That might be a good point. Lard is rendered fat so I would think it would have more calories than tallow since tallow is fat and water.

Then again you also make cracklins as a byproduct of tallow. So that could explain the discrepancy.


Yeah, but that’s more an argument that the pasta extruder should be a book-learned recipe.


Lathe being a thing is tied in with the machine shop ideas of making fixed machinery good enough that a survivor can make pre-cataclysm level gear. Its an idea that has been tossed around for a little while, but to my knowledge no one has wanted to take on making a mod for factories and factory equipment, and kevin hasn’t heard a varient of the idea well enough thought out and balanced he considered good enough to be a project goal.

I can see the lathe being simple enough to be doable without a full factory, but not to the level of being able to make anything more useful than a baseball bat. At least not without a full machining factory setup being crafted in the process of making the lathe feasible for more extensive projects…


After updating past the version I was using, the problem seems to have gone away, so it more-than-likely was just a math error making the tallow that valuable.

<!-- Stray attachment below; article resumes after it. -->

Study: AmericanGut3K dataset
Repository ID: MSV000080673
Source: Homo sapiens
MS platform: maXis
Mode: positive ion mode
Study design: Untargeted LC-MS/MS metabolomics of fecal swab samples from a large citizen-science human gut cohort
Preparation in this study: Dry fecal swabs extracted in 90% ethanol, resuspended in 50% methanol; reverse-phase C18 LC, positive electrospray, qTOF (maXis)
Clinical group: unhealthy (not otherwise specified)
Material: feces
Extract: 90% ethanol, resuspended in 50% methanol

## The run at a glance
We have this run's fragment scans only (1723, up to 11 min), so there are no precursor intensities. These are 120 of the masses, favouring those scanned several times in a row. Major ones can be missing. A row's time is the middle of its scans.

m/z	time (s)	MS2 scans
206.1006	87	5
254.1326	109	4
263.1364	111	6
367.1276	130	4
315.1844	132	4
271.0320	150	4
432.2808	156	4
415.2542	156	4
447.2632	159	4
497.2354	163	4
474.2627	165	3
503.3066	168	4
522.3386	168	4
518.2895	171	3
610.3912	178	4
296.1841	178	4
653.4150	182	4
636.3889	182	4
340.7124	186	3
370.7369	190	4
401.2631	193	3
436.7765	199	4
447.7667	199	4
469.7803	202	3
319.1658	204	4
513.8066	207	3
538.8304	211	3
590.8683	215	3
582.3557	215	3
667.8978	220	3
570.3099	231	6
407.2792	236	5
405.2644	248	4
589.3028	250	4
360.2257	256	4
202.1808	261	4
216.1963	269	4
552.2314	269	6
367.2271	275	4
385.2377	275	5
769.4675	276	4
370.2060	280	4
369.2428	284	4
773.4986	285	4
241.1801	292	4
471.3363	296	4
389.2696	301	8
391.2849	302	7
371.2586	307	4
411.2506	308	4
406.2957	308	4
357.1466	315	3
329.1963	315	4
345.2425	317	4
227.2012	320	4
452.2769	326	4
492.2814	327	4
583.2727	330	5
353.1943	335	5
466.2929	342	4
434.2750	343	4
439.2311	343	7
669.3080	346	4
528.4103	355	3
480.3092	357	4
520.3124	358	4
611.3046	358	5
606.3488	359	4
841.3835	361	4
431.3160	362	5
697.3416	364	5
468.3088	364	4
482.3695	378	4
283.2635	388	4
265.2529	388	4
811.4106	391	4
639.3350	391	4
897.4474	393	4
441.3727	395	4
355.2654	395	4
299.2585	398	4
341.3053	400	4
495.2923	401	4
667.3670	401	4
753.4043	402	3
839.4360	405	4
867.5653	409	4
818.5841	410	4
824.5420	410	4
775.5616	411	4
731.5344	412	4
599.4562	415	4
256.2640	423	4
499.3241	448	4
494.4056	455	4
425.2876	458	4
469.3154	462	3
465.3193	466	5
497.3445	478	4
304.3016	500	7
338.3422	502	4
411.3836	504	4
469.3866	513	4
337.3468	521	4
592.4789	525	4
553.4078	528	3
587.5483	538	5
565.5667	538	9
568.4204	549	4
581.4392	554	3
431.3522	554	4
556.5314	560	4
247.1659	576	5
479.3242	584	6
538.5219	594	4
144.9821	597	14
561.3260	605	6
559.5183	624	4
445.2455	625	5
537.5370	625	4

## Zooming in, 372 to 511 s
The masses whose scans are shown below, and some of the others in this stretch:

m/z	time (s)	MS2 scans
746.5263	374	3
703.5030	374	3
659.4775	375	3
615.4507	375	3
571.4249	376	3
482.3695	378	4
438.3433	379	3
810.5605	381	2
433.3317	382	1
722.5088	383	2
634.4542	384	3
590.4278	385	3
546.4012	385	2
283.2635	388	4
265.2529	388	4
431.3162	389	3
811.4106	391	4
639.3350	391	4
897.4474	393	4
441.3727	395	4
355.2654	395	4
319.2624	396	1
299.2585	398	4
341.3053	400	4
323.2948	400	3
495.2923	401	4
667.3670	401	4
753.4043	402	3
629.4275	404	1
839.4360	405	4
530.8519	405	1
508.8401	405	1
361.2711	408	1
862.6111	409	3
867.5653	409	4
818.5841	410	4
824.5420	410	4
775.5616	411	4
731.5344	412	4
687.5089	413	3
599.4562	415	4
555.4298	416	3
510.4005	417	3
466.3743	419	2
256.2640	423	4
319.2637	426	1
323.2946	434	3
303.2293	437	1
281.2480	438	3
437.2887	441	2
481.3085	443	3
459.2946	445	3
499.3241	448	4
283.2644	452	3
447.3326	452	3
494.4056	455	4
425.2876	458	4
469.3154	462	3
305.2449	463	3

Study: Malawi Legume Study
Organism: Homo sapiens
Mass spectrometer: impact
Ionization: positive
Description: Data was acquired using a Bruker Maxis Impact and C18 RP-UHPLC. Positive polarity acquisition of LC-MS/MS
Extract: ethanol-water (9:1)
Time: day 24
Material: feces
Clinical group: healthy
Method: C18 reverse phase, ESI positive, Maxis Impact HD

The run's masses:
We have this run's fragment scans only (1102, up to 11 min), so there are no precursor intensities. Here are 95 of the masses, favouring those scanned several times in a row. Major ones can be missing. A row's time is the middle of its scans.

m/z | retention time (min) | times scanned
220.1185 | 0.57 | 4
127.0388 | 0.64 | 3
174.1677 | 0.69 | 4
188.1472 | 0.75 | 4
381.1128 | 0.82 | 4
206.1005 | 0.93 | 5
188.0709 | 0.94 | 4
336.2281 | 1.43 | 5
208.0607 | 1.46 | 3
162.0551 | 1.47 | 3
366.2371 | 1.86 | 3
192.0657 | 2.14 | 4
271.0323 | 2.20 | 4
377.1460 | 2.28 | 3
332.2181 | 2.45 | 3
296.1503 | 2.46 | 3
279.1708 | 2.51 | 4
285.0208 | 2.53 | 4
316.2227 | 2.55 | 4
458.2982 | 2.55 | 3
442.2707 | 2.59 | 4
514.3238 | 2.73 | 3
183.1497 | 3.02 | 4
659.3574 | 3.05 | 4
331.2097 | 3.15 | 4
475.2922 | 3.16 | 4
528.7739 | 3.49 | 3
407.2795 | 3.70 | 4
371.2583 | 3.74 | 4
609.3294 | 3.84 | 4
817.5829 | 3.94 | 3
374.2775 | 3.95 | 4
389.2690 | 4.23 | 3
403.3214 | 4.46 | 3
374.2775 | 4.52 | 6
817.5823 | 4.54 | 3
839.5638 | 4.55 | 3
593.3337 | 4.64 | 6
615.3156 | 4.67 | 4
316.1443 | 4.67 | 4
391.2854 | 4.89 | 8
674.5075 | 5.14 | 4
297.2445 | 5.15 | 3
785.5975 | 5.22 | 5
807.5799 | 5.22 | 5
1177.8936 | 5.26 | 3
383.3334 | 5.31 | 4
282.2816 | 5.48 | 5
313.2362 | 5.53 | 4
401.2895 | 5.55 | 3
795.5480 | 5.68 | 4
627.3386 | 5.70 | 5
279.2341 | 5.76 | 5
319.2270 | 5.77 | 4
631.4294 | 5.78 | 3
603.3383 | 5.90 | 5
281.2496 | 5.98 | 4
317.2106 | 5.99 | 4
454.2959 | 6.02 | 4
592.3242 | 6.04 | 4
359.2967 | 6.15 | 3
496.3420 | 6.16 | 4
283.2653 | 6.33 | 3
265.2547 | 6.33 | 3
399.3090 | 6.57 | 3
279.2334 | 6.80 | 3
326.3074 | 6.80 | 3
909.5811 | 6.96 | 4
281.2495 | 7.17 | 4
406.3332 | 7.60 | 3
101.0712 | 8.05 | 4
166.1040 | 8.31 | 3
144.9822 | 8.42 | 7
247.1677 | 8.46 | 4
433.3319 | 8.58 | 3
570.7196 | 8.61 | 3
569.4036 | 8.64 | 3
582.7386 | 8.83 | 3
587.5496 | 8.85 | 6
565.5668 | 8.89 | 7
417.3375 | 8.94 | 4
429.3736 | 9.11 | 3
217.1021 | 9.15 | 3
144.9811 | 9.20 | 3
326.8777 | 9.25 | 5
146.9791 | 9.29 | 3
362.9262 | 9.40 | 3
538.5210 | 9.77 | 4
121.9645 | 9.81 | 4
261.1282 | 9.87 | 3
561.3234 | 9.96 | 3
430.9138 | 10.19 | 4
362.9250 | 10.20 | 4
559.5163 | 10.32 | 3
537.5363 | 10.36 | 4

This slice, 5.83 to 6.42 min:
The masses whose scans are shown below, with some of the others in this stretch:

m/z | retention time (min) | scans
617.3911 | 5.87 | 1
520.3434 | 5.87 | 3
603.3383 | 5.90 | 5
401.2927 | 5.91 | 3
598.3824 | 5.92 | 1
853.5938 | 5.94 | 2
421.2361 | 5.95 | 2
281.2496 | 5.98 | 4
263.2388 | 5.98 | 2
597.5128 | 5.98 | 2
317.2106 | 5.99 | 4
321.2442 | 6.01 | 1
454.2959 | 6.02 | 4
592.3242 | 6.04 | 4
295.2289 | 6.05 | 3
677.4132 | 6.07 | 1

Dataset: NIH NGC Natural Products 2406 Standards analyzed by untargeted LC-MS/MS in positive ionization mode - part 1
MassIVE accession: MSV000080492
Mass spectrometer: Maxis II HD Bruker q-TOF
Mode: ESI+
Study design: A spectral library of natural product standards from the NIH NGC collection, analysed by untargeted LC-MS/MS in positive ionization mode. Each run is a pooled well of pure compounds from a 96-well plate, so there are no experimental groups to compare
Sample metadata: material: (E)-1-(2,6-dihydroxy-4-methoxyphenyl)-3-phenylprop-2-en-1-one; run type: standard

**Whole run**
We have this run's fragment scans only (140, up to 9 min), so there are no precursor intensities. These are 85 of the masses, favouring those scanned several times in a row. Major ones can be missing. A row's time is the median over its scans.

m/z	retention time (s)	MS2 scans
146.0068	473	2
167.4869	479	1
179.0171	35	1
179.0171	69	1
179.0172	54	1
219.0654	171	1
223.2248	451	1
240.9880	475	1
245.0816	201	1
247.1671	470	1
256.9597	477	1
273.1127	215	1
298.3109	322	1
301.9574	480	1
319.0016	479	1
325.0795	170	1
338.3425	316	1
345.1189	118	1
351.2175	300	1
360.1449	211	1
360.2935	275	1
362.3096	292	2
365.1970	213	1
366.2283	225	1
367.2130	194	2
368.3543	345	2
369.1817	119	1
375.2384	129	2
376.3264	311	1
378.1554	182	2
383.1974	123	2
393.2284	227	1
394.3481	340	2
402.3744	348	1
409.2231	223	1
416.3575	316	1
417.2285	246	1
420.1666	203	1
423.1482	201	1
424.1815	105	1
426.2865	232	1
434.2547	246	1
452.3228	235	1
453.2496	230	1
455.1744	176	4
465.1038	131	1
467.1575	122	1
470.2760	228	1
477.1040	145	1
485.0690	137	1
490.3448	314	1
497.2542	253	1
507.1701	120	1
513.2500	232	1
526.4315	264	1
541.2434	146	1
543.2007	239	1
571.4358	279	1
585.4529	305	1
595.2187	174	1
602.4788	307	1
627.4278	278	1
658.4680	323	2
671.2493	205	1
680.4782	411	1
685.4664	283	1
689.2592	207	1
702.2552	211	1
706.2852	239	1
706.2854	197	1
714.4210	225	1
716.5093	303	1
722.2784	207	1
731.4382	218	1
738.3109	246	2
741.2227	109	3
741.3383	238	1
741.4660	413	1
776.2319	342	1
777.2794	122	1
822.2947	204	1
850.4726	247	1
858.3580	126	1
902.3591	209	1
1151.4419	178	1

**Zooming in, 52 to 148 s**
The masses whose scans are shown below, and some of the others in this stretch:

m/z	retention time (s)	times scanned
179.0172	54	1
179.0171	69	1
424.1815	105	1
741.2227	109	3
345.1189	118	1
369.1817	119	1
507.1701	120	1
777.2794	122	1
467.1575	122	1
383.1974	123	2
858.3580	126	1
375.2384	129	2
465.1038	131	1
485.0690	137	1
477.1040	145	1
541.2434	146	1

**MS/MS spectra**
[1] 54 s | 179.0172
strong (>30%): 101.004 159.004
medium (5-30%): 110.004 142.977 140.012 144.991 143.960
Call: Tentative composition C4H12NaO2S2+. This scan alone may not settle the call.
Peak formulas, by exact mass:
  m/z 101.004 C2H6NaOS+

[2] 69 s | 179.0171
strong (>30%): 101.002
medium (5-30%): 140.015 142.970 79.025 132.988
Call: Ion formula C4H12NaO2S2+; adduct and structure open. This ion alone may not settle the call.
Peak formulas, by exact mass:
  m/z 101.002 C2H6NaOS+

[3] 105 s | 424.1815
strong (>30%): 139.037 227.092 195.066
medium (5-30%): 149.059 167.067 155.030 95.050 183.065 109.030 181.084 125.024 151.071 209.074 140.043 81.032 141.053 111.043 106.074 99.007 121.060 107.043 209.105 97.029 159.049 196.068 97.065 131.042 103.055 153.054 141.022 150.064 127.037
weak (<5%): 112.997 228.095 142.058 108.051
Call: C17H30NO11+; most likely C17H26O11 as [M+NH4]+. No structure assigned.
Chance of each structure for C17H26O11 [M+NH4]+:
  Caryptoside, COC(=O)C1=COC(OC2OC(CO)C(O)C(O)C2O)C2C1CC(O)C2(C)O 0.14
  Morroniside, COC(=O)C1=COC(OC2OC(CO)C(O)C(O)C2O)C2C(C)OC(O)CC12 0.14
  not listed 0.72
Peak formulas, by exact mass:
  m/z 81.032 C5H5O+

edit: dipped my toes into reddit to confirm
72 votes and 36 comments so far on Reddit

ah. there was a bug where a certain value didn’t get saved, causing the calories in crafted things to jump. i suggest updating the game. I don’t know what build that fix was put in.


You should be able to start with a lathe, and use it to build a better lathe. While I believe there are a lot of things that should be out of the reach of a single survivor or a small basecamp, a decent lathe isn’t one of them. A lathe adequate to rifle a gun’s barrel is 17th century technology and doens’t require unreasonable amounts of motive power or manufacturing precision.


I’m 100% on board with a metal lathe being constructable (detail here, metal lathes and wood lathes are very different things, wood lathes are very imporoviseable). It just needs the chain of requirements (furnace, crucible, casting, filing etc) researched and incorporated into the involved recipes, because it is very much not a trivial thing to do.

Also, be aware that the expected balance point for bootstrapping a machine shop is somewhere between, “this is a ridiculous thing to do, but we’re going to add it because it’s cool” and “there are some very contrived scenarios where this makes sense since you’ve eliminated all the alternatives”, so I fully expect bootstrapping from scrap to a functional machine shop to take a month or more of crafting time, not counting skill gain and scavenging.


While it might take a while to craft, there are places that we could justify putting intact pieces of requirement. Regional schools for example might have a machine shop - my high school did for instance. While giving the player a fully kitted out machine shop is probably too much, leaving one or two pieces of equipment in usable state seems reasonable.

Or labs for a fully kitted one, as that would make some degree of sense.